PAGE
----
At mid-morning today I answered a firm knock on our door. Molly had left for a doctor's appointment. I was not really dressed, and struggling with shirt cuff buttons in the bathroom.
I opened the door in my underwear. The unexpected visitor was one of the young Home Care people Medicare was providing. I was standing there in my underwear, confessing my surprise, my unpreparedness, and worse - the fact that I had forgotten she would be coming today at all.
Confusion is exactly what they were looking for, and I played right into it. I was soon pelted with questions of what day and month it was, did I know where I was, followed by brief memory tests.
The young woman was gracious and forgiving. We got through the interview, ending with me taking a trial run down the hall, seeing if I could push a wheelchair in a straight line before me. Was I out of breath? Light-headed? I was nervous, out of breath, and quickly exhausted.
Like most Americans, I wanted to be in control, surprisingly fit, and well on the road to recovery.
The reality was I'd been through a weakening week in hospital, with pneumonia, sepsis, and an illness I must respect, faced with a battle I must fight very carefully, with frequent rests, and above all, a willingness to honestly admit my weakness.
The battle for health demands setting aside foolish pride, taking every help that is offered, and the acknowledgement that it will be a long way back. That what I had experienced was major, a narrow brush with life's last breath. I must pay attention. I must be faithful enough to be humble. To let my nearest and dearest in life help me. And, of all things trust in the Lord to Whom I had long given my life.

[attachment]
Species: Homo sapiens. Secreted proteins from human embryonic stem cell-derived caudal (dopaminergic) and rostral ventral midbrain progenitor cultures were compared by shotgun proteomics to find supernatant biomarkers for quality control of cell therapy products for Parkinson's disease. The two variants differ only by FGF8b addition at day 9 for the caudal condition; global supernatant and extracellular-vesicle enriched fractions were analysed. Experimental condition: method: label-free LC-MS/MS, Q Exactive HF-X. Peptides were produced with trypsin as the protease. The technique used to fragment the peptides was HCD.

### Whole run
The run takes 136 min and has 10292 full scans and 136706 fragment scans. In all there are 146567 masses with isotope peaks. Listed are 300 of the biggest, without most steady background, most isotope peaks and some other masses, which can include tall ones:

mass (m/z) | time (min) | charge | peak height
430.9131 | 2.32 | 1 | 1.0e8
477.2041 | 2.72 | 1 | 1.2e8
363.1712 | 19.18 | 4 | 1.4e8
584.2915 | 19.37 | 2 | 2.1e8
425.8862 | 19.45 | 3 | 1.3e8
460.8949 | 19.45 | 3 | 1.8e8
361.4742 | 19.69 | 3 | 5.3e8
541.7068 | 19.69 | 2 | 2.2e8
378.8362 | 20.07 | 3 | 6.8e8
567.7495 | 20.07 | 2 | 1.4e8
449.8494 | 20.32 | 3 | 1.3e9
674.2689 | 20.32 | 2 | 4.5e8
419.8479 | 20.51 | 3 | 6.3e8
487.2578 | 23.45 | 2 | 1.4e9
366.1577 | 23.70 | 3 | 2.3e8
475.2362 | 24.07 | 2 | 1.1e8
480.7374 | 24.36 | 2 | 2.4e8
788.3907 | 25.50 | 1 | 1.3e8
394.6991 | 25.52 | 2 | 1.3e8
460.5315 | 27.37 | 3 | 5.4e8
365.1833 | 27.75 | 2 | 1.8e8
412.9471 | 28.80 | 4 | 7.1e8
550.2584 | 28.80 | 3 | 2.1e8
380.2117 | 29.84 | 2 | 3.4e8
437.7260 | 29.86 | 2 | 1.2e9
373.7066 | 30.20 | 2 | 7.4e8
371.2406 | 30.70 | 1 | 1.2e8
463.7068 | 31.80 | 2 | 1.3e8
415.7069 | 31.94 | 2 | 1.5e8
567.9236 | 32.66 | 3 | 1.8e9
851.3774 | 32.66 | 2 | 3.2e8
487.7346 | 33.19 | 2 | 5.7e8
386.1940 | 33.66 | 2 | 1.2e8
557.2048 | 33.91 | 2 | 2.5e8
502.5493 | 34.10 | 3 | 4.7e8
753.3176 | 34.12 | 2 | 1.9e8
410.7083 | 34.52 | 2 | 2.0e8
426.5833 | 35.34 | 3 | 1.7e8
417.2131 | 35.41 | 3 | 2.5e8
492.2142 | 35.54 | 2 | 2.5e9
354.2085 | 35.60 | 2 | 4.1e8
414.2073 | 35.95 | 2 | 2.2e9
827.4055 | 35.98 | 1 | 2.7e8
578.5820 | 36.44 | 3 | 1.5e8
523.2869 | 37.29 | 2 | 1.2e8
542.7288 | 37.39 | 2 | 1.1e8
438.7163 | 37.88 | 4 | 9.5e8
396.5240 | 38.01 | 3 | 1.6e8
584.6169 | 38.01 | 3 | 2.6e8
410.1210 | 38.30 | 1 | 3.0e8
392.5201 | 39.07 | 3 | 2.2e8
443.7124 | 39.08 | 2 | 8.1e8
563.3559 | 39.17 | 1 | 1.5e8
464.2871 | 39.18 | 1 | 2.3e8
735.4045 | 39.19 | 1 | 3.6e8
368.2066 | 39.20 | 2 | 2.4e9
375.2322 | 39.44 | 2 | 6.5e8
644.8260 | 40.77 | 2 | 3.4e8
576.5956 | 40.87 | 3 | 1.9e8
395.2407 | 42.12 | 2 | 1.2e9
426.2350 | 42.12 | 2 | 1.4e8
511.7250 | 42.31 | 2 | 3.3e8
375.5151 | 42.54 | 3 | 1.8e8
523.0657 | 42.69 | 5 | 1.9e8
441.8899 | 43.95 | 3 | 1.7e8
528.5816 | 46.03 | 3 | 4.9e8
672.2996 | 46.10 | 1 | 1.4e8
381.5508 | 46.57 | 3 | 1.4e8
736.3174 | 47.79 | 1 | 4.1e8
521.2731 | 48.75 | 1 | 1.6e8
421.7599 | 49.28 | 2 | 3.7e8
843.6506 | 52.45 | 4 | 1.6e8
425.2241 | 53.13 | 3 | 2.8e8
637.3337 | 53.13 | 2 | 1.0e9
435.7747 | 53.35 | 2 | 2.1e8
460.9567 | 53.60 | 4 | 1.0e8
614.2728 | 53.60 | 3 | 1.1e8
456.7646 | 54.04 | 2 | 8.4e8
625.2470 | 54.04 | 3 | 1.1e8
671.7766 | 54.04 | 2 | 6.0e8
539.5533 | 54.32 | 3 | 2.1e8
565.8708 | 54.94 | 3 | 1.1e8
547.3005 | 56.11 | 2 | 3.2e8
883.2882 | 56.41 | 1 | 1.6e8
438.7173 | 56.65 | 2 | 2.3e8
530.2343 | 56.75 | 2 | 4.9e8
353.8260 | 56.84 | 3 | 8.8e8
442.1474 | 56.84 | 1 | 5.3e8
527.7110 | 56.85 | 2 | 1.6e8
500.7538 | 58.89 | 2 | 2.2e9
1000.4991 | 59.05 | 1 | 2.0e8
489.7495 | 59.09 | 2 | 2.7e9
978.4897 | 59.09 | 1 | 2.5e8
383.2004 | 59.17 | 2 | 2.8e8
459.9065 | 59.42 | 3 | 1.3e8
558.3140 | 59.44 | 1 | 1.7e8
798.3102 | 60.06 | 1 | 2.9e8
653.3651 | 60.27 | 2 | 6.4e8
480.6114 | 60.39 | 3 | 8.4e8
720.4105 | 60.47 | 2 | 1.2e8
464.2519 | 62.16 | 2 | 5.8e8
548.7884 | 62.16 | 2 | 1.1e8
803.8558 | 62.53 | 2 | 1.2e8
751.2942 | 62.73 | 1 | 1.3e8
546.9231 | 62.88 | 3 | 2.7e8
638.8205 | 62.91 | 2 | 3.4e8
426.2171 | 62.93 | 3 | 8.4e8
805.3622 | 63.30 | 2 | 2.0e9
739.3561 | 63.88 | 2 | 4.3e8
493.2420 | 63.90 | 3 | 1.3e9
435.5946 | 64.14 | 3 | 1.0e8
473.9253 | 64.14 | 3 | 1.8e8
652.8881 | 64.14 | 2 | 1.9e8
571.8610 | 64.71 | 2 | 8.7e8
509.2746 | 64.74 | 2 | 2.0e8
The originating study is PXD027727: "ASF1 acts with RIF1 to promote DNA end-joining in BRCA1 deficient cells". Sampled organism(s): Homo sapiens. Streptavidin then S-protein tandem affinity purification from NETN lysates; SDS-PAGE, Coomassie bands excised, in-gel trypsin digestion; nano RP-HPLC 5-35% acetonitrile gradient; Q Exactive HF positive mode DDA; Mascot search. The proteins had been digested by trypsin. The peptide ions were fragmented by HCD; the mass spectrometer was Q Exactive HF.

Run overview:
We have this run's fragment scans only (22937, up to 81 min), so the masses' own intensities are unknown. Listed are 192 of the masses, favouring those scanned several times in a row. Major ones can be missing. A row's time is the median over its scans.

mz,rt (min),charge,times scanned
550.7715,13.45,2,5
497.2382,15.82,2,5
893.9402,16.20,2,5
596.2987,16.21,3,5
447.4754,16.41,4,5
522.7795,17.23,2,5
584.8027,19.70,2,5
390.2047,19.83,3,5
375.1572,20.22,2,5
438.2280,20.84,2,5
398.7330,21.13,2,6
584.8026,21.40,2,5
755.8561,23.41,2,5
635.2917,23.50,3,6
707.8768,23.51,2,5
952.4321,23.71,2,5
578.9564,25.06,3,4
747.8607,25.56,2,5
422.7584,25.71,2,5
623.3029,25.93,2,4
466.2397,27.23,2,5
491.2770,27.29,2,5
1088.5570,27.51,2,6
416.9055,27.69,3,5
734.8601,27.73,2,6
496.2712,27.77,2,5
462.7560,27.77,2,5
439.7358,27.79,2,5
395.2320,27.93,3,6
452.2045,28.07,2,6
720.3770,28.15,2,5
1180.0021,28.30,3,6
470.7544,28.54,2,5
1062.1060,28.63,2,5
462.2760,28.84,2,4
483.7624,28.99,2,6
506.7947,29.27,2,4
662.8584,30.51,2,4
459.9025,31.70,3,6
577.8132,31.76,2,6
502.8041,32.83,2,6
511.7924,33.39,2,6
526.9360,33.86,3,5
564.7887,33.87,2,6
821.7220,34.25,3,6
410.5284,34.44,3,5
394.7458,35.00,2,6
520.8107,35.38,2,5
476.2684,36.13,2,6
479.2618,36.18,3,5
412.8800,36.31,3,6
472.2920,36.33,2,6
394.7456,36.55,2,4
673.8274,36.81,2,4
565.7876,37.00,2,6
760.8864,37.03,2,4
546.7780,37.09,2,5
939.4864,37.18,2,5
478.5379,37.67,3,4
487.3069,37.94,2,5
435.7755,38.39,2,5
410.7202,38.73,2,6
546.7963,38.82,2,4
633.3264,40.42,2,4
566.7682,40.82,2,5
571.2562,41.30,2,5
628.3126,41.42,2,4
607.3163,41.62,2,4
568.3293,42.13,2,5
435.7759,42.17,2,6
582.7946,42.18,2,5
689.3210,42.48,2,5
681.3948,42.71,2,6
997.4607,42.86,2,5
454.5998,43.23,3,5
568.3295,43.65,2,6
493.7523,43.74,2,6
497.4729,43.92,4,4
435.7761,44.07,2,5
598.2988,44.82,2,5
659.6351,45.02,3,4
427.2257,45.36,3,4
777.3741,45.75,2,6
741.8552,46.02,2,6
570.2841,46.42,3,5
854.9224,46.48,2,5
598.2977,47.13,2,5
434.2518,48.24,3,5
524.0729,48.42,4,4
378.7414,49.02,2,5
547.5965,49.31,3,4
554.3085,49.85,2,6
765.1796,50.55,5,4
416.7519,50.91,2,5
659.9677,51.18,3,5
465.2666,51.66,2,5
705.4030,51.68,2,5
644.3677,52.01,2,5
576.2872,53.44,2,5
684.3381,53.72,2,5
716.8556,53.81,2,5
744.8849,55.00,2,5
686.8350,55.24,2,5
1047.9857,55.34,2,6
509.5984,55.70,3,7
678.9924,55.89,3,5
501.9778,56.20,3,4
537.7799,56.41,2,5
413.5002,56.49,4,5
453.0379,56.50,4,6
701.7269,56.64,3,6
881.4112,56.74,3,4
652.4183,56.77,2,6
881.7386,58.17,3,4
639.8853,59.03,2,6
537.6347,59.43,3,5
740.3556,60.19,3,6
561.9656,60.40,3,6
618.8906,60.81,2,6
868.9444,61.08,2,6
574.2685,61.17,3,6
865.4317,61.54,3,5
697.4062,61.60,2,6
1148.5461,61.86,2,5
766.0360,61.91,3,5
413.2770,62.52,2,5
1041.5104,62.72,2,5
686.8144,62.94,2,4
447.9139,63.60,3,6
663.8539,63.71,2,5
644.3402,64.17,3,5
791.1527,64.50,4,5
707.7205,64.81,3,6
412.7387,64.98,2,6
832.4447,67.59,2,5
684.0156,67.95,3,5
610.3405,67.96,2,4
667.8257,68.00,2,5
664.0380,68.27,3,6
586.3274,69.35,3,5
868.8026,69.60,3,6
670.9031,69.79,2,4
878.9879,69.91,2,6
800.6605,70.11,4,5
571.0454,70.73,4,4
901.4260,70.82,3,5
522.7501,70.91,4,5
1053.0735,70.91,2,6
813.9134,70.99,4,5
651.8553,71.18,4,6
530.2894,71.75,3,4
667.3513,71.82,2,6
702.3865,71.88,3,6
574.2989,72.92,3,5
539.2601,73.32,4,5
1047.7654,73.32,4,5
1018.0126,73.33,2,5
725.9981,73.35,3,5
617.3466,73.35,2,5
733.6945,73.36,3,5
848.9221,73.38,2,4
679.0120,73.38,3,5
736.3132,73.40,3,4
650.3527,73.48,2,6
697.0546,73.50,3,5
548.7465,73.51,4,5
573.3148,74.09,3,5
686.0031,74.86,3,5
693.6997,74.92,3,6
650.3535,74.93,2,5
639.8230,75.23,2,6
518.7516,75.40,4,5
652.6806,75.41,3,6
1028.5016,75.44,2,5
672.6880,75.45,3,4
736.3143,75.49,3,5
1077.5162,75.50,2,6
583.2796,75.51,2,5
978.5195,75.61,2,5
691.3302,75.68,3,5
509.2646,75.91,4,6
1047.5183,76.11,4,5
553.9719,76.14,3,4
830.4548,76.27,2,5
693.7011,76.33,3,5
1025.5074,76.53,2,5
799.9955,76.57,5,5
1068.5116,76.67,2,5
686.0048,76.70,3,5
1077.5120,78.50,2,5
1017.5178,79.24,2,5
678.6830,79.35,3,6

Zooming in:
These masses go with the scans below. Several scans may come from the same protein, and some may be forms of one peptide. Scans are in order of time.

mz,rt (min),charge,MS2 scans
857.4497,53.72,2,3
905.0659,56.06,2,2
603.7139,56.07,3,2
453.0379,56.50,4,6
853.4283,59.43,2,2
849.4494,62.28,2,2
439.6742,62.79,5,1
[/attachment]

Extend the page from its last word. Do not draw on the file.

It was a new kind of struggle. My body had borne a whole set of complicated things. I could only win by losing. By laying aside self-serving defenses and justification, and flinging myself upon the One Who loves me, Who gave me life, and would show me how to recover it.
I had to think differently about myself, about who I am, and about my strength. Paul said, "In my weakness is my strength." Lord, give me eyes to see that. To cling to You, and follow You in this time of uncertainty and debilitation.
So, relief comes. Peace is there. I am ready to face this strange, unexpected, and overtaking challenge.
How I need your prayers. How we all need to be praying for each other. "I pray for you every morning, Arthur," my hairdresser said after she cut my hair today. "Seriously?" Oh yes. Let's be serious together about the deepest things of the journey with Jesus.
Arthur A Rouner, Jr -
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ARTHUR ROUNER MINISTRIES